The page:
Family sets up lemonade stand to raise funds for their dog’s surgery

San Diego, California News Station – KFMB Channel 8 – cbs8.com

On Thursday night, the Yarbrough family, found their four-month-old dog Buddy on the front porch of their California home. Something was clearly wrong with Buddy. Buddy usually stays in the backyard and it was obvious to them that he was in pain. A visit to the vet revealed he had a broken leg and would need surgery costing $3700.

The Yarbough’s don’t have that kind of money to spend on the surgery. When the family sat down to try to figure out what to do their two young daughters Kali and Lily suggested a lemonade stand to raise the funds for Buddy’s surgery.

On Sunday, the family, led by 11-year-old Kali and six-year-old Lily, set up a lemonade stand. They raised $520 to put towards Buddy’s surgery. Their mother, Amber Yarbrough, admitted “I know we’re not going to raise $3700 today but any little bit will help.” If you would like to help Buddy and the Yarbrough family you can contact them via email at [email protected]

8 thoughts on “Family sets up lemonade stand to raise funds for their dog’s surgery”

  1. That bill seems a little excessive! I would be checking around for future care! My dogs have found some creative ways to injure themselves over the years (car wrecks,tumors,stripped tail,falling in a swimming pool, 5lbs. Of baking chocolate one Christmas!, even cancer), but I have never gotten a bill like that before! And we have a wonderful vet! Good luck girls with your lemonade stand!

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  2. I would seek a second opinion. However I’m the mean time someone should set up a chip in fund for this surgery.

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  3. I too am shocked at the size of this bill. When I saw this on the news I checked around with some vet techs and the front office staff of my own vet’s office and they were very surprised. If this was an emergency clinic that was demanding this money up front I guess I wouldn’t be surprised at that because after hours emergency vets know perfectly well that people have no choice and they charge what they think the traffic will bear and use emotional leverage to get it.

    These people should find a vet that accepts Care Credit or apply to some of the foundations that grant vet care assistance to people who cannot afford it. Their vet should be providing some of that financial assistance info but I guess if their vet is all about milking the situation they wouldn’t want to wait for their $$.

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  4. Unless the leg is shattered, I see no reason for the excessive amount. Get a second opinion. So what are they doing for the dog now? How are they managing the pain? Poor thing. Put the surgery on a credit card and worry about it later. Most Vets will let you have a payment plan.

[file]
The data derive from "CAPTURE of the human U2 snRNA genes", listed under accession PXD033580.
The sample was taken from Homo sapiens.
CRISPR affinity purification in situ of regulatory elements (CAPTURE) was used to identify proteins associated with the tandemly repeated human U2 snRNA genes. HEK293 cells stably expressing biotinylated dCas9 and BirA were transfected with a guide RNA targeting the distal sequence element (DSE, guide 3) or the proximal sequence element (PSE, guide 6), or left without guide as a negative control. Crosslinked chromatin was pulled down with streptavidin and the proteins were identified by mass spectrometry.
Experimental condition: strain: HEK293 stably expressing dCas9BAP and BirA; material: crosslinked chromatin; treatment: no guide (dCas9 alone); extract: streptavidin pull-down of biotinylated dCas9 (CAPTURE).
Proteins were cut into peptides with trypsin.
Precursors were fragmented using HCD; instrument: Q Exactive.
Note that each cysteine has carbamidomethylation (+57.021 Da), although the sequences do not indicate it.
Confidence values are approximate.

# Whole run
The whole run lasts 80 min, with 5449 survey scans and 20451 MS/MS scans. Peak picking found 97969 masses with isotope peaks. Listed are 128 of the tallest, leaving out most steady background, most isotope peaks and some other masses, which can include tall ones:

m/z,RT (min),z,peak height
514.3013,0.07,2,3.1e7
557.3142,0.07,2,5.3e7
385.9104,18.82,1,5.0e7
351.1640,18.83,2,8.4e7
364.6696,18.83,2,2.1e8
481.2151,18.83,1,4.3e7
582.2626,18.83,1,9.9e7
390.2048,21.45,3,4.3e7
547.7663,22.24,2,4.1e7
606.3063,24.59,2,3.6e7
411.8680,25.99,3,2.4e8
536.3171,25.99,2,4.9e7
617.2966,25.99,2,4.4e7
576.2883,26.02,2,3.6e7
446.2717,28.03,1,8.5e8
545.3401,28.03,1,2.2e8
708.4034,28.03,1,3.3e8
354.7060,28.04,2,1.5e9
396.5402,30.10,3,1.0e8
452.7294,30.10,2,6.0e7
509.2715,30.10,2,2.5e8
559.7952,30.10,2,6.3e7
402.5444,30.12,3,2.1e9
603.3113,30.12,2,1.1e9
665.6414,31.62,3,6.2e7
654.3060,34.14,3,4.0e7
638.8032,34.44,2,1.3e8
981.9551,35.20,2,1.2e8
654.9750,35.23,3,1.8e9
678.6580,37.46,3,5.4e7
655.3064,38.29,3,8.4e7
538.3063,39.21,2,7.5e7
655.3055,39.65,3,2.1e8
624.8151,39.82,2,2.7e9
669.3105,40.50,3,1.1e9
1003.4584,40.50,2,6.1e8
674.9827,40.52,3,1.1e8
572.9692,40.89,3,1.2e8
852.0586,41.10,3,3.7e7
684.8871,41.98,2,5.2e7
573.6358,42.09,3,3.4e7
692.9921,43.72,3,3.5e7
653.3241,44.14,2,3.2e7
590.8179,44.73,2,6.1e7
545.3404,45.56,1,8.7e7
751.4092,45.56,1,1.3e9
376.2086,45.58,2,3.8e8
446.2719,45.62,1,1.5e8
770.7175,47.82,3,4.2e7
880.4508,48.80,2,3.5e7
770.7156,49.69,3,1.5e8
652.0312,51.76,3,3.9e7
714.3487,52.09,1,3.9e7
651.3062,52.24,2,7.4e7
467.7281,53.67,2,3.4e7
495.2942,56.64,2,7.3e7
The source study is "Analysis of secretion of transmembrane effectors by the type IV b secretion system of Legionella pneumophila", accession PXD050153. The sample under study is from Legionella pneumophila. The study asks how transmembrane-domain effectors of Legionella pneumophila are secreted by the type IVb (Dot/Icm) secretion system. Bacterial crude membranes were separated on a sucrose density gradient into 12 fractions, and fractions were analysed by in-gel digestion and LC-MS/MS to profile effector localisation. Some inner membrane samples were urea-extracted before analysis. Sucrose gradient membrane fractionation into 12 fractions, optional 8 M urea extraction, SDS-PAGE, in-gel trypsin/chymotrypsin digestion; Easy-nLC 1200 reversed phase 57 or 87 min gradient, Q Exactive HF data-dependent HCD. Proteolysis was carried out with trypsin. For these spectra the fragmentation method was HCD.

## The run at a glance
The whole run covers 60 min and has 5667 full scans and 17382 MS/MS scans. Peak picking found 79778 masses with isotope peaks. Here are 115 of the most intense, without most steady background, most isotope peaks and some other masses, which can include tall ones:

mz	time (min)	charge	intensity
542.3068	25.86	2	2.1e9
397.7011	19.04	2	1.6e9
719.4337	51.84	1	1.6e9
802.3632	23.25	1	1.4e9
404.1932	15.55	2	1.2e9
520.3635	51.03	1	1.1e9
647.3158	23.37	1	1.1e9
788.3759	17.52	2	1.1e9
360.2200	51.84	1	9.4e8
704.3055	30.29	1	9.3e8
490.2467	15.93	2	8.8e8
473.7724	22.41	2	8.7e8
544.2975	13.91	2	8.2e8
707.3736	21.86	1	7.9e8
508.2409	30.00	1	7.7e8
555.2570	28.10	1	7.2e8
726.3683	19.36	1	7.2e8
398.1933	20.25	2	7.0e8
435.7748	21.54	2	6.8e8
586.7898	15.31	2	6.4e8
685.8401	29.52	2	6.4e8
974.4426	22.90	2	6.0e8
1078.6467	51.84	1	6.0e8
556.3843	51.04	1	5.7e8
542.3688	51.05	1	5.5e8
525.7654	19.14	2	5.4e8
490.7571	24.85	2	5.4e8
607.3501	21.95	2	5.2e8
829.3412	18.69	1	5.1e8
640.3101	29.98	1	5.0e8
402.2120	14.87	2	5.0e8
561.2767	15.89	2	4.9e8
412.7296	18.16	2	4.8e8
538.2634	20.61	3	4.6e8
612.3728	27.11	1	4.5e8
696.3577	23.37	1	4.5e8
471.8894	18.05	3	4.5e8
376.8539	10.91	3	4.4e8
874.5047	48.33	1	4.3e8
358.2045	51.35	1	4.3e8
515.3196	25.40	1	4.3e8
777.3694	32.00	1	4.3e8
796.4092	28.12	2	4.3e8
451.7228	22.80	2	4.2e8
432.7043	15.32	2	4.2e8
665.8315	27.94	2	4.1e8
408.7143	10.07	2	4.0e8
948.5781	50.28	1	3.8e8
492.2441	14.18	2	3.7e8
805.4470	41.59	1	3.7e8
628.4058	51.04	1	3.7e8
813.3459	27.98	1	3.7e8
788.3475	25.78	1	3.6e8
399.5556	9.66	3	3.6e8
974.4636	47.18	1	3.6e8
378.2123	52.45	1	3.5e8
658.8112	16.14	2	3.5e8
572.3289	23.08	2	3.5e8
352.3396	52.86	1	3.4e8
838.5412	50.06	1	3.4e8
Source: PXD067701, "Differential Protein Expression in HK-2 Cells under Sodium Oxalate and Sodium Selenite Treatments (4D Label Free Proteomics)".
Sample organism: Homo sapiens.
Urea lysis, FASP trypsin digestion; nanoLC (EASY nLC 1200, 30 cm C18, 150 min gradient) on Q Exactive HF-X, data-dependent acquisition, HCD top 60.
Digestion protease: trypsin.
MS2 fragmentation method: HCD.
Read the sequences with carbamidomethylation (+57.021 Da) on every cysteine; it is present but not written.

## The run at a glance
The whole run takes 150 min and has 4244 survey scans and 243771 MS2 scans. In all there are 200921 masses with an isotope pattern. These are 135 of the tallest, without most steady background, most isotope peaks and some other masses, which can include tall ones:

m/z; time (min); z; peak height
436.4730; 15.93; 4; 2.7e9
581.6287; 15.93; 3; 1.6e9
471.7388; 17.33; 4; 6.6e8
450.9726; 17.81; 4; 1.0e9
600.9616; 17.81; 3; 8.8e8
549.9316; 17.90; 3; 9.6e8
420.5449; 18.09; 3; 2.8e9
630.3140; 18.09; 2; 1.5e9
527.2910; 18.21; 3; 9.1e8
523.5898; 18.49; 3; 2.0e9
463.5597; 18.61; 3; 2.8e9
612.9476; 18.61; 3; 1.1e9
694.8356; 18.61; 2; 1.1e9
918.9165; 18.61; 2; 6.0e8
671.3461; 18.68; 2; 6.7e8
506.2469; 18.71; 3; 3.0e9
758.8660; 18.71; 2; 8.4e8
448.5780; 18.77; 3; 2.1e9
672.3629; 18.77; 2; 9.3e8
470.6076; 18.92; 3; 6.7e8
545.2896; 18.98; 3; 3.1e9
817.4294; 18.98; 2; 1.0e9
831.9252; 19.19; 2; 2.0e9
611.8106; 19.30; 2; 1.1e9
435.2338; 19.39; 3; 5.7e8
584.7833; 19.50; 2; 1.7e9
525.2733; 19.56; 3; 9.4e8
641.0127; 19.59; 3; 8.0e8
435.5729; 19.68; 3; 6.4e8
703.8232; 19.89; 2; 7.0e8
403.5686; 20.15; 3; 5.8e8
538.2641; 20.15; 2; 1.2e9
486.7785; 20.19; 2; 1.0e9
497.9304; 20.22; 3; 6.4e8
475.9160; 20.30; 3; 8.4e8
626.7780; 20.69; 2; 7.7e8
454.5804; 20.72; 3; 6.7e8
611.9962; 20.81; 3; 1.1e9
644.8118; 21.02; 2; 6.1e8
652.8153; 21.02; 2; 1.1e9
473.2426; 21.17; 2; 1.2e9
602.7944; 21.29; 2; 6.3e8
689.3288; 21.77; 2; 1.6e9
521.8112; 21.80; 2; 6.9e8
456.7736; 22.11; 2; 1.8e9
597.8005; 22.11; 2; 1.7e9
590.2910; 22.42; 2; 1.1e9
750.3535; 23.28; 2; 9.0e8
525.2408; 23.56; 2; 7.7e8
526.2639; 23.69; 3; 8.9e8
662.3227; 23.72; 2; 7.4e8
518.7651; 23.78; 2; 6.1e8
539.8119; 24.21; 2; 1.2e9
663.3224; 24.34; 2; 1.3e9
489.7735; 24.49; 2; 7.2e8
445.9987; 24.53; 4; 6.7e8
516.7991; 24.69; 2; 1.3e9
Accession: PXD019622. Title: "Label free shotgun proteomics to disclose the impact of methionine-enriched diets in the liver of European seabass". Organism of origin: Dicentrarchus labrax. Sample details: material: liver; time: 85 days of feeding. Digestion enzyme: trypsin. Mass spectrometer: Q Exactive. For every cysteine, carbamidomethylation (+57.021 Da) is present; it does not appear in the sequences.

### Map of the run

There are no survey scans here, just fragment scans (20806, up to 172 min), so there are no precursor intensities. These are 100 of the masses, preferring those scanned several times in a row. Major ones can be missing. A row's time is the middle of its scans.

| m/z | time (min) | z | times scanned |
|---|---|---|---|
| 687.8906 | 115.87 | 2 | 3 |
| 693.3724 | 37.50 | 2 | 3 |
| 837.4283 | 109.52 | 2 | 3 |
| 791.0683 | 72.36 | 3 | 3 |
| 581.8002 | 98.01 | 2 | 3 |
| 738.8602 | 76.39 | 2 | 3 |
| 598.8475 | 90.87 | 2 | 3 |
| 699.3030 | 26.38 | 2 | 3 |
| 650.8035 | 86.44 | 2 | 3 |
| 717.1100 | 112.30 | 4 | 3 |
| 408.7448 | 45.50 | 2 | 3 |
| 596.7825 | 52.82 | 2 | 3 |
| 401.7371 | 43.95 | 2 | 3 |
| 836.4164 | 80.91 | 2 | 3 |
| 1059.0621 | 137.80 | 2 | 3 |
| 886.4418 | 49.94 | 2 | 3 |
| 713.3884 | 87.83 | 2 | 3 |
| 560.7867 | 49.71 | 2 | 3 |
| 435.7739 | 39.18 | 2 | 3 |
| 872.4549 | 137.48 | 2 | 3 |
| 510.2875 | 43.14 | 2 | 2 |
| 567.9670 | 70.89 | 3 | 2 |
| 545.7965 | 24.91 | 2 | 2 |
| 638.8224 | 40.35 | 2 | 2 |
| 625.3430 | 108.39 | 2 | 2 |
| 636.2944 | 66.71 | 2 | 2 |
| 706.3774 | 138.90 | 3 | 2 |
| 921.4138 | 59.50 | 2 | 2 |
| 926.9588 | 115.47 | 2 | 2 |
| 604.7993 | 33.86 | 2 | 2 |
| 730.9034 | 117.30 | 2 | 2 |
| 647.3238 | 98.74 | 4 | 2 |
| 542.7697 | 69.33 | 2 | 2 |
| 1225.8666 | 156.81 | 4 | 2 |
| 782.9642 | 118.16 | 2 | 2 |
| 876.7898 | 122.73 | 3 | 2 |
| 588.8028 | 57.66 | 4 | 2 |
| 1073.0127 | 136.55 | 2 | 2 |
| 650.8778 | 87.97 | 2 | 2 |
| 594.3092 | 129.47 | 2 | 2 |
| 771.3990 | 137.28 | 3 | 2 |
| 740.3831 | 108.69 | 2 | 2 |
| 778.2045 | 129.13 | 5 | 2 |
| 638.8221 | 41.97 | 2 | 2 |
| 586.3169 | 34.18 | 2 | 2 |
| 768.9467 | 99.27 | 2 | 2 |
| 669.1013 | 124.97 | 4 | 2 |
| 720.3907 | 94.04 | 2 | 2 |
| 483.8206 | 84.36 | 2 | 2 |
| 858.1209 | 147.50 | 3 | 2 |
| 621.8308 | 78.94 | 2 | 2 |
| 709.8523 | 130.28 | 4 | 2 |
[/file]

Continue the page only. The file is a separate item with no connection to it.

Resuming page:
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  5. I find that the bills in California are higher. You could check into Credit Care perhaps? There are also some grant programs. I would suggest to anyone who wishes to donate that they donate the money directly to the vet if the vet allows. It just prevents any misunderstandings down the road.

    I do wonder how the dog was injured? Did he get out of his yard? Was the family looking for him?

    One of the most important things we can do as pet guardians is do our best to keep our dogs safe. Of course despite our best efforts things do happen that we can’t foresee or prevent, but I personally find that doing my best up front helps me to deal with anything beyond my control. So if this dog wasn’t in a fenced yard, I’d see about getting it fenced or securing the gate or doing whatever it took.

    Hoping for a complete recovery and that this dog is kept safe from now on.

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  6. Okay so my guess is the $3700 estimate is for a board certified veterinary surgeon to do the surgery. Not your typical regular practice veterinarian. I work at an ER clinic that also has specialist available during the day. Specialists that regular vets refer to all the time because they feel something is beyond their comfort zone to handle. Yes we do have bills that high. But it’s not just for the surgery. It’s the surgery, anesthesia, cost for the pet to stay at least a day to recover sometimes longer, medications, having a staff there my guess 24/7, initial xrays, post op xrays, follow up appointments and xrays to make sure everything is healing properly. Also please take into account what it takes to keep a vet clinic regular, ER or specialty up and running. Yes it stinks when our pets get sick or injured. But compare it the cost of human medicine. Vets are cheap in comparison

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  7. It all depends on how the leg is broken. If has to be fixed by a specialist that price does not shock me at all. If the bone is shattered as opposed to a clean break that changes everything in how it is fixed. And just so everyone knows, yes a vet is a doctor but they do not make money like the doctor you and I see for ourselves.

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